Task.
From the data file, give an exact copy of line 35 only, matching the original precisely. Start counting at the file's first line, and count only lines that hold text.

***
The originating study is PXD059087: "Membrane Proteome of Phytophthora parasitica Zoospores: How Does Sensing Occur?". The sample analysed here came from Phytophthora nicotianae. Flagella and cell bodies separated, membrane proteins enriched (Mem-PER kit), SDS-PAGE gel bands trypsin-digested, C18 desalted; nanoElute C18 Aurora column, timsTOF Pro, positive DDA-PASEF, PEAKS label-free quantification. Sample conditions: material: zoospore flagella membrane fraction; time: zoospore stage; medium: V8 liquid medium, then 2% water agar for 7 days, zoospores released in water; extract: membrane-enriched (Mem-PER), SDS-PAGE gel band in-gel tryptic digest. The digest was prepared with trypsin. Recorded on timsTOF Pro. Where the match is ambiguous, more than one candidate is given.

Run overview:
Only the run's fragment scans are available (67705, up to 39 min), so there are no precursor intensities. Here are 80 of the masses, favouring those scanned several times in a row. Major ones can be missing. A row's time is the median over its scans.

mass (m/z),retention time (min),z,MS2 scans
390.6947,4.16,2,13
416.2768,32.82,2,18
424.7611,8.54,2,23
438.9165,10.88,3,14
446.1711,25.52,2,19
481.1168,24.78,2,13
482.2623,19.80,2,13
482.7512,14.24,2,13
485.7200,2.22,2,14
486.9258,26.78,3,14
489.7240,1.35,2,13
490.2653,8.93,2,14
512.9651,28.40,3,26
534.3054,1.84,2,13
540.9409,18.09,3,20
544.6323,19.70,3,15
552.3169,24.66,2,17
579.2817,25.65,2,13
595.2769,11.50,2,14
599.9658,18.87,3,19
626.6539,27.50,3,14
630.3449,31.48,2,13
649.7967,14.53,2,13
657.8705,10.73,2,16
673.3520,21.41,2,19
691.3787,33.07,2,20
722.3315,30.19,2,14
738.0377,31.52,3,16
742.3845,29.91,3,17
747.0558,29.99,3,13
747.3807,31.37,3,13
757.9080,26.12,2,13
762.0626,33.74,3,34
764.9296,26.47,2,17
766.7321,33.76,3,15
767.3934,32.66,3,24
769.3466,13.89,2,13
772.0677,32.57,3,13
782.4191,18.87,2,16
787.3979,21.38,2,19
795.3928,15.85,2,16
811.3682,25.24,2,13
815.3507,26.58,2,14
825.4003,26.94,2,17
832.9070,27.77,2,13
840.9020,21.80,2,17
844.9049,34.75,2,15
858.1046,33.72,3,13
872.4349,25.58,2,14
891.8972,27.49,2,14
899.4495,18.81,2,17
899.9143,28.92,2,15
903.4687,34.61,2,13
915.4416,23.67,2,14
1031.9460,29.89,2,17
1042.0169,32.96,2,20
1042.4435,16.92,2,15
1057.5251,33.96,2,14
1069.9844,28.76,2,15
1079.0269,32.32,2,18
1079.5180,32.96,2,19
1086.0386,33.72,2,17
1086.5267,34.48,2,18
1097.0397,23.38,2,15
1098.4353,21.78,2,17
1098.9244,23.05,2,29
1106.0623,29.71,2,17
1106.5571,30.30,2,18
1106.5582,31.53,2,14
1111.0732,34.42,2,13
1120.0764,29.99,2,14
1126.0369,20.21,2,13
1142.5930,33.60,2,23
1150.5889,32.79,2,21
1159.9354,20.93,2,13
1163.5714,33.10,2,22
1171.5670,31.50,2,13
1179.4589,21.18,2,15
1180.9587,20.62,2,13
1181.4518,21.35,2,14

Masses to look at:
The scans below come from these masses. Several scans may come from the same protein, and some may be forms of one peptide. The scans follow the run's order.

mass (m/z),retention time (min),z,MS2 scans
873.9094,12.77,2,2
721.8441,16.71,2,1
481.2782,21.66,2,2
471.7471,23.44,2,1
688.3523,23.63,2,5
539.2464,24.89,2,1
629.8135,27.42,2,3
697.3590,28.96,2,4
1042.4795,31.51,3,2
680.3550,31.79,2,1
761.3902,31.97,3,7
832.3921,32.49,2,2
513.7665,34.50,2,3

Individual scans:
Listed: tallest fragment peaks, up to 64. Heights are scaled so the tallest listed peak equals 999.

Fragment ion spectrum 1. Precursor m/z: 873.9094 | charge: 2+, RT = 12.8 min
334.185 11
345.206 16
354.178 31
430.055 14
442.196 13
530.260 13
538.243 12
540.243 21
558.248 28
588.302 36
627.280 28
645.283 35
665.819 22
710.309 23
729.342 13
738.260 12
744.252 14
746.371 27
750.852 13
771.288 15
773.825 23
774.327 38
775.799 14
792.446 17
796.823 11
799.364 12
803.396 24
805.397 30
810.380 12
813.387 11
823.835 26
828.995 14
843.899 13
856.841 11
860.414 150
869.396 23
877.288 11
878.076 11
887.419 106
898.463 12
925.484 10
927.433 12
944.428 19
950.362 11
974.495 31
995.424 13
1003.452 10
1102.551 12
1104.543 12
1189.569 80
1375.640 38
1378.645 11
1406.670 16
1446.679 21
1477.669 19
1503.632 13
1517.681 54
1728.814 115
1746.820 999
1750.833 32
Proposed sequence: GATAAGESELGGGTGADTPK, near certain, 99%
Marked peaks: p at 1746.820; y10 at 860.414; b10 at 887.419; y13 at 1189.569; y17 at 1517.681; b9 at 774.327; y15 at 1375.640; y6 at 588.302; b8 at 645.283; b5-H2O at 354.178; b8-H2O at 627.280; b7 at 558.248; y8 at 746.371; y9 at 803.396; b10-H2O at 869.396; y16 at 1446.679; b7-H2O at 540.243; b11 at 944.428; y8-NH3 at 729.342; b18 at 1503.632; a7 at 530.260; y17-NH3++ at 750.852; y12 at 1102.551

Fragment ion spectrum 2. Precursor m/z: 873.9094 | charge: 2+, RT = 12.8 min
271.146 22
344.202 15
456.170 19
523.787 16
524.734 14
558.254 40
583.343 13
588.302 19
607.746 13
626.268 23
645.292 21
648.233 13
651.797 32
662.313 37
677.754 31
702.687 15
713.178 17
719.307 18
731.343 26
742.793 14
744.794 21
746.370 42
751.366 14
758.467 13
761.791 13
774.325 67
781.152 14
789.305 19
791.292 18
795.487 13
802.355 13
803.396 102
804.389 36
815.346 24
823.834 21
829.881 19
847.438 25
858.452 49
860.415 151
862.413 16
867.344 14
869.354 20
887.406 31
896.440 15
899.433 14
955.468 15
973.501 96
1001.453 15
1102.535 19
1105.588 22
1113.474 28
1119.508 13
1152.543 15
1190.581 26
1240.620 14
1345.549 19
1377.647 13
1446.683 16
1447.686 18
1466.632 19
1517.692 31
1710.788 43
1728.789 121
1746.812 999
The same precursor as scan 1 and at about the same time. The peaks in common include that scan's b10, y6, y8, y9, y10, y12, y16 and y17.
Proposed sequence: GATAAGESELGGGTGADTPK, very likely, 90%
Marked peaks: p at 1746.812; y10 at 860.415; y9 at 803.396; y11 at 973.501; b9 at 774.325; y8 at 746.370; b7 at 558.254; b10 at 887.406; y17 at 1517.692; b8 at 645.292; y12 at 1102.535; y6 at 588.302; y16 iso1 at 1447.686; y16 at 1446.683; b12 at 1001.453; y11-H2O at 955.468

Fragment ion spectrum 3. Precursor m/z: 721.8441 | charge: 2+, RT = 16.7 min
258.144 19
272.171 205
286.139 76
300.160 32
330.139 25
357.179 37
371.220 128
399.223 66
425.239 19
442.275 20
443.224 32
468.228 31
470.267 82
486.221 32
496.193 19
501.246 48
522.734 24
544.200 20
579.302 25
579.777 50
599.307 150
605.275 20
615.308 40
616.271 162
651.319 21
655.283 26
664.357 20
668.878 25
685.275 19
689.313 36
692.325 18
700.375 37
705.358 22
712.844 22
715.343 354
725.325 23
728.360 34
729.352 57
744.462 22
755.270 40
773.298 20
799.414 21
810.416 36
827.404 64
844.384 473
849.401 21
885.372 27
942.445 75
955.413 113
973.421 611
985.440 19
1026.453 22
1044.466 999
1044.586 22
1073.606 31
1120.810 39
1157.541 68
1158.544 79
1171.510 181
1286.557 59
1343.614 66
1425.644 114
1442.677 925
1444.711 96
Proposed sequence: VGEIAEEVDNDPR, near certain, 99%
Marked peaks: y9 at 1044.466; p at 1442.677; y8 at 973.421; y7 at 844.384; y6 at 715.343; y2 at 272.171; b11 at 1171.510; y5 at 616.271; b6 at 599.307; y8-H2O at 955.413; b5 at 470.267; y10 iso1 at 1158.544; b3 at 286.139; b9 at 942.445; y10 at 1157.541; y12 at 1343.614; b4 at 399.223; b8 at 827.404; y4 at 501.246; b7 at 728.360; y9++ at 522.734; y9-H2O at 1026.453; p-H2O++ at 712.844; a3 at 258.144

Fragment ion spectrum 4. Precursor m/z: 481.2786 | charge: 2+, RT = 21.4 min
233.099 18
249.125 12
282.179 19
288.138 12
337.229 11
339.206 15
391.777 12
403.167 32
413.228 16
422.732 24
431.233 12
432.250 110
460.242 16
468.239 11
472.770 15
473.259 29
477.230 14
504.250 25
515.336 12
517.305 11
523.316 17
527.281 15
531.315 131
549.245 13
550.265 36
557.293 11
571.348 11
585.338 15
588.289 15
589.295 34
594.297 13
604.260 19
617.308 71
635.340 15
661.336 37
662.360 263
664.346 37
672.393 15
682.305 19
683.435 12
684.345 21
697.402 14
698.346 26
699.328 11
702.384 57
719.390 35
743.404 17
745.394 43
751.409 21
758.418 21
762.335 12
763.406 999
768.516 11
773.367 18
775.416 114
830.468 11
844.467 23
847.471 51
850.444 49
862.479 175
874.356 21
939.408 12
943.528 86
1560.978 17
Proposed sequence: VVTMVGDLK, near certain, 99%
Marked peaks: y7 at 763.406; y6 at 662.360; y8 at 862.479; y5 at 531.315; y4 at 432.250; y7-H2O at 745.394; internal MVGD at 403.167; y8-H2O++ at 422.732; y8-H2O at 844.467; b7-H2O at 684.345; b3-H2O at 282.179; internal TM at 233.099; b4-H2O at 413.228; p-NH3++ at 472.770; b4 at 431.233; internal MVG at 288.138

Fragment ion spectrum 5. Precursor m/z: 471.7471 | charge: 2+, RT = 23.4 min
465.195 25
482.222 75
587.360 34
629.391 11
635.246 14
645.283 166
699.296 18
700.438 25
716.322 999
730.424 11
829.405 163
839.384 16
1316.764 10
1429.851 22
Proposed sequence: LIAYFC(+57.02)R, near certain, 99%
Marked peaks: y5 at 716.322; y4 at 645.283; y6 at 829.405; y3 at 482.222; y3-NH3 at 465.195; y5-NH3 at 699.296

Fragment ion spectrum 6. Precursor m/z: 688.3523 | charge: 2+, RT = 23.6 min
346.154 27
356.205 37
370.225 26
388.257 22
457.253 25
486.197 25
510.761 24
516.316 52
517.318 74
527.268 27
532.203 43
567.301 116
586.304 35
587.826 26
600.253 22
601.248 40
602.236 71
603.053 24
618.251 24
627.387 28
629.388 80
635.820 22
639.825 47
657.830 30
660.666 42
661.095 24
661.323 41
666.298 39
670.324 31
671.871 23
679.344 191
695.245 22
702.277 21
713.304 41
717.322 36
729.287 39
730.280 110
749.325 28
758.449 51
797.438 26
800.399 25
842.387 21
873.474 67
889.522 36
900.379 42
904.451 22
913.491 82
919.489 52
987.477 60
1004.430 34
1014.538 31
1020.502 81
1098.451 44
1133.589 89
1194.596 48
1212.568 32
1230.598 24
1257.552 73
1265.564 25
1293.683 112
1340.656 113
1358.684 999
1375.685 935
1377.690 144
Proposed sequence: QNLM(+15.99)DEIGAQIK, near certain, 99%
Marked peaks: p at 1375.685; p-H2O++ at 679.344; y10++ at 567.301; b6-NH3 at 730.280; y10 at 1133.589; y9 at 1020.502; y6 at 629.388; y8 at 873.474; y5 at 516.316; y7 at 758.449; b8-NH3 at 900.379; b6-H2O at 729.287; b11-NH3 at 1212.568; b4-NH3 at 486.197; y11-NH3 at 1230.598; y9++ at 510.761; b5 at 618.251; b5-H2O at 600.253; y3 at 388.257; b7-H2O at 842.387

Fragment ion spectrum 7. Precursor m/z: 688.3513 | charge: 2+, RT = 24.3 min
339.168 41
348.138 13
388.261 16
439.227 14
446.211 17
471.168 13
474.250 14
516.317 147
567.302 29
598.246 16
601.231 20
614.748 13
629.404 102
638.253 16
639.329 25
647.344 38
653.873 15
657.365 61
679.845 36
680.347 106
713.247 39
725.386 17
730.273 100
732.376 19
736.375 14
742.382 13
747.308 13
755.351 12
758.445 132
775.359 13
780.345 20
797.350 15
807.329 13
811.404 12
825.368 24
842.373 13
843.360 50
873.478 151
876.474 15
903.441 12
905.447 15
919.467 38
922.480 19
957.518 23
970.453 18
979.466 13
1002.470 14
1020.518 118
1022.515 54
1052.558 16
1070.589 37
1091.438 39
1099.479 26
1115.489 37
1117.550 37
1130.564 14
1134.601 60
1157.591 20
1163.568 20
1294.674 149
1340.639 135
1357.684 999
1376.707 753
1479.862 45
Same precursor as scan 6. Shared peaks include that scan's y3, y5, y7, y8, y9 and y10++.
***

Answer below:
747.3807,31.37,3,13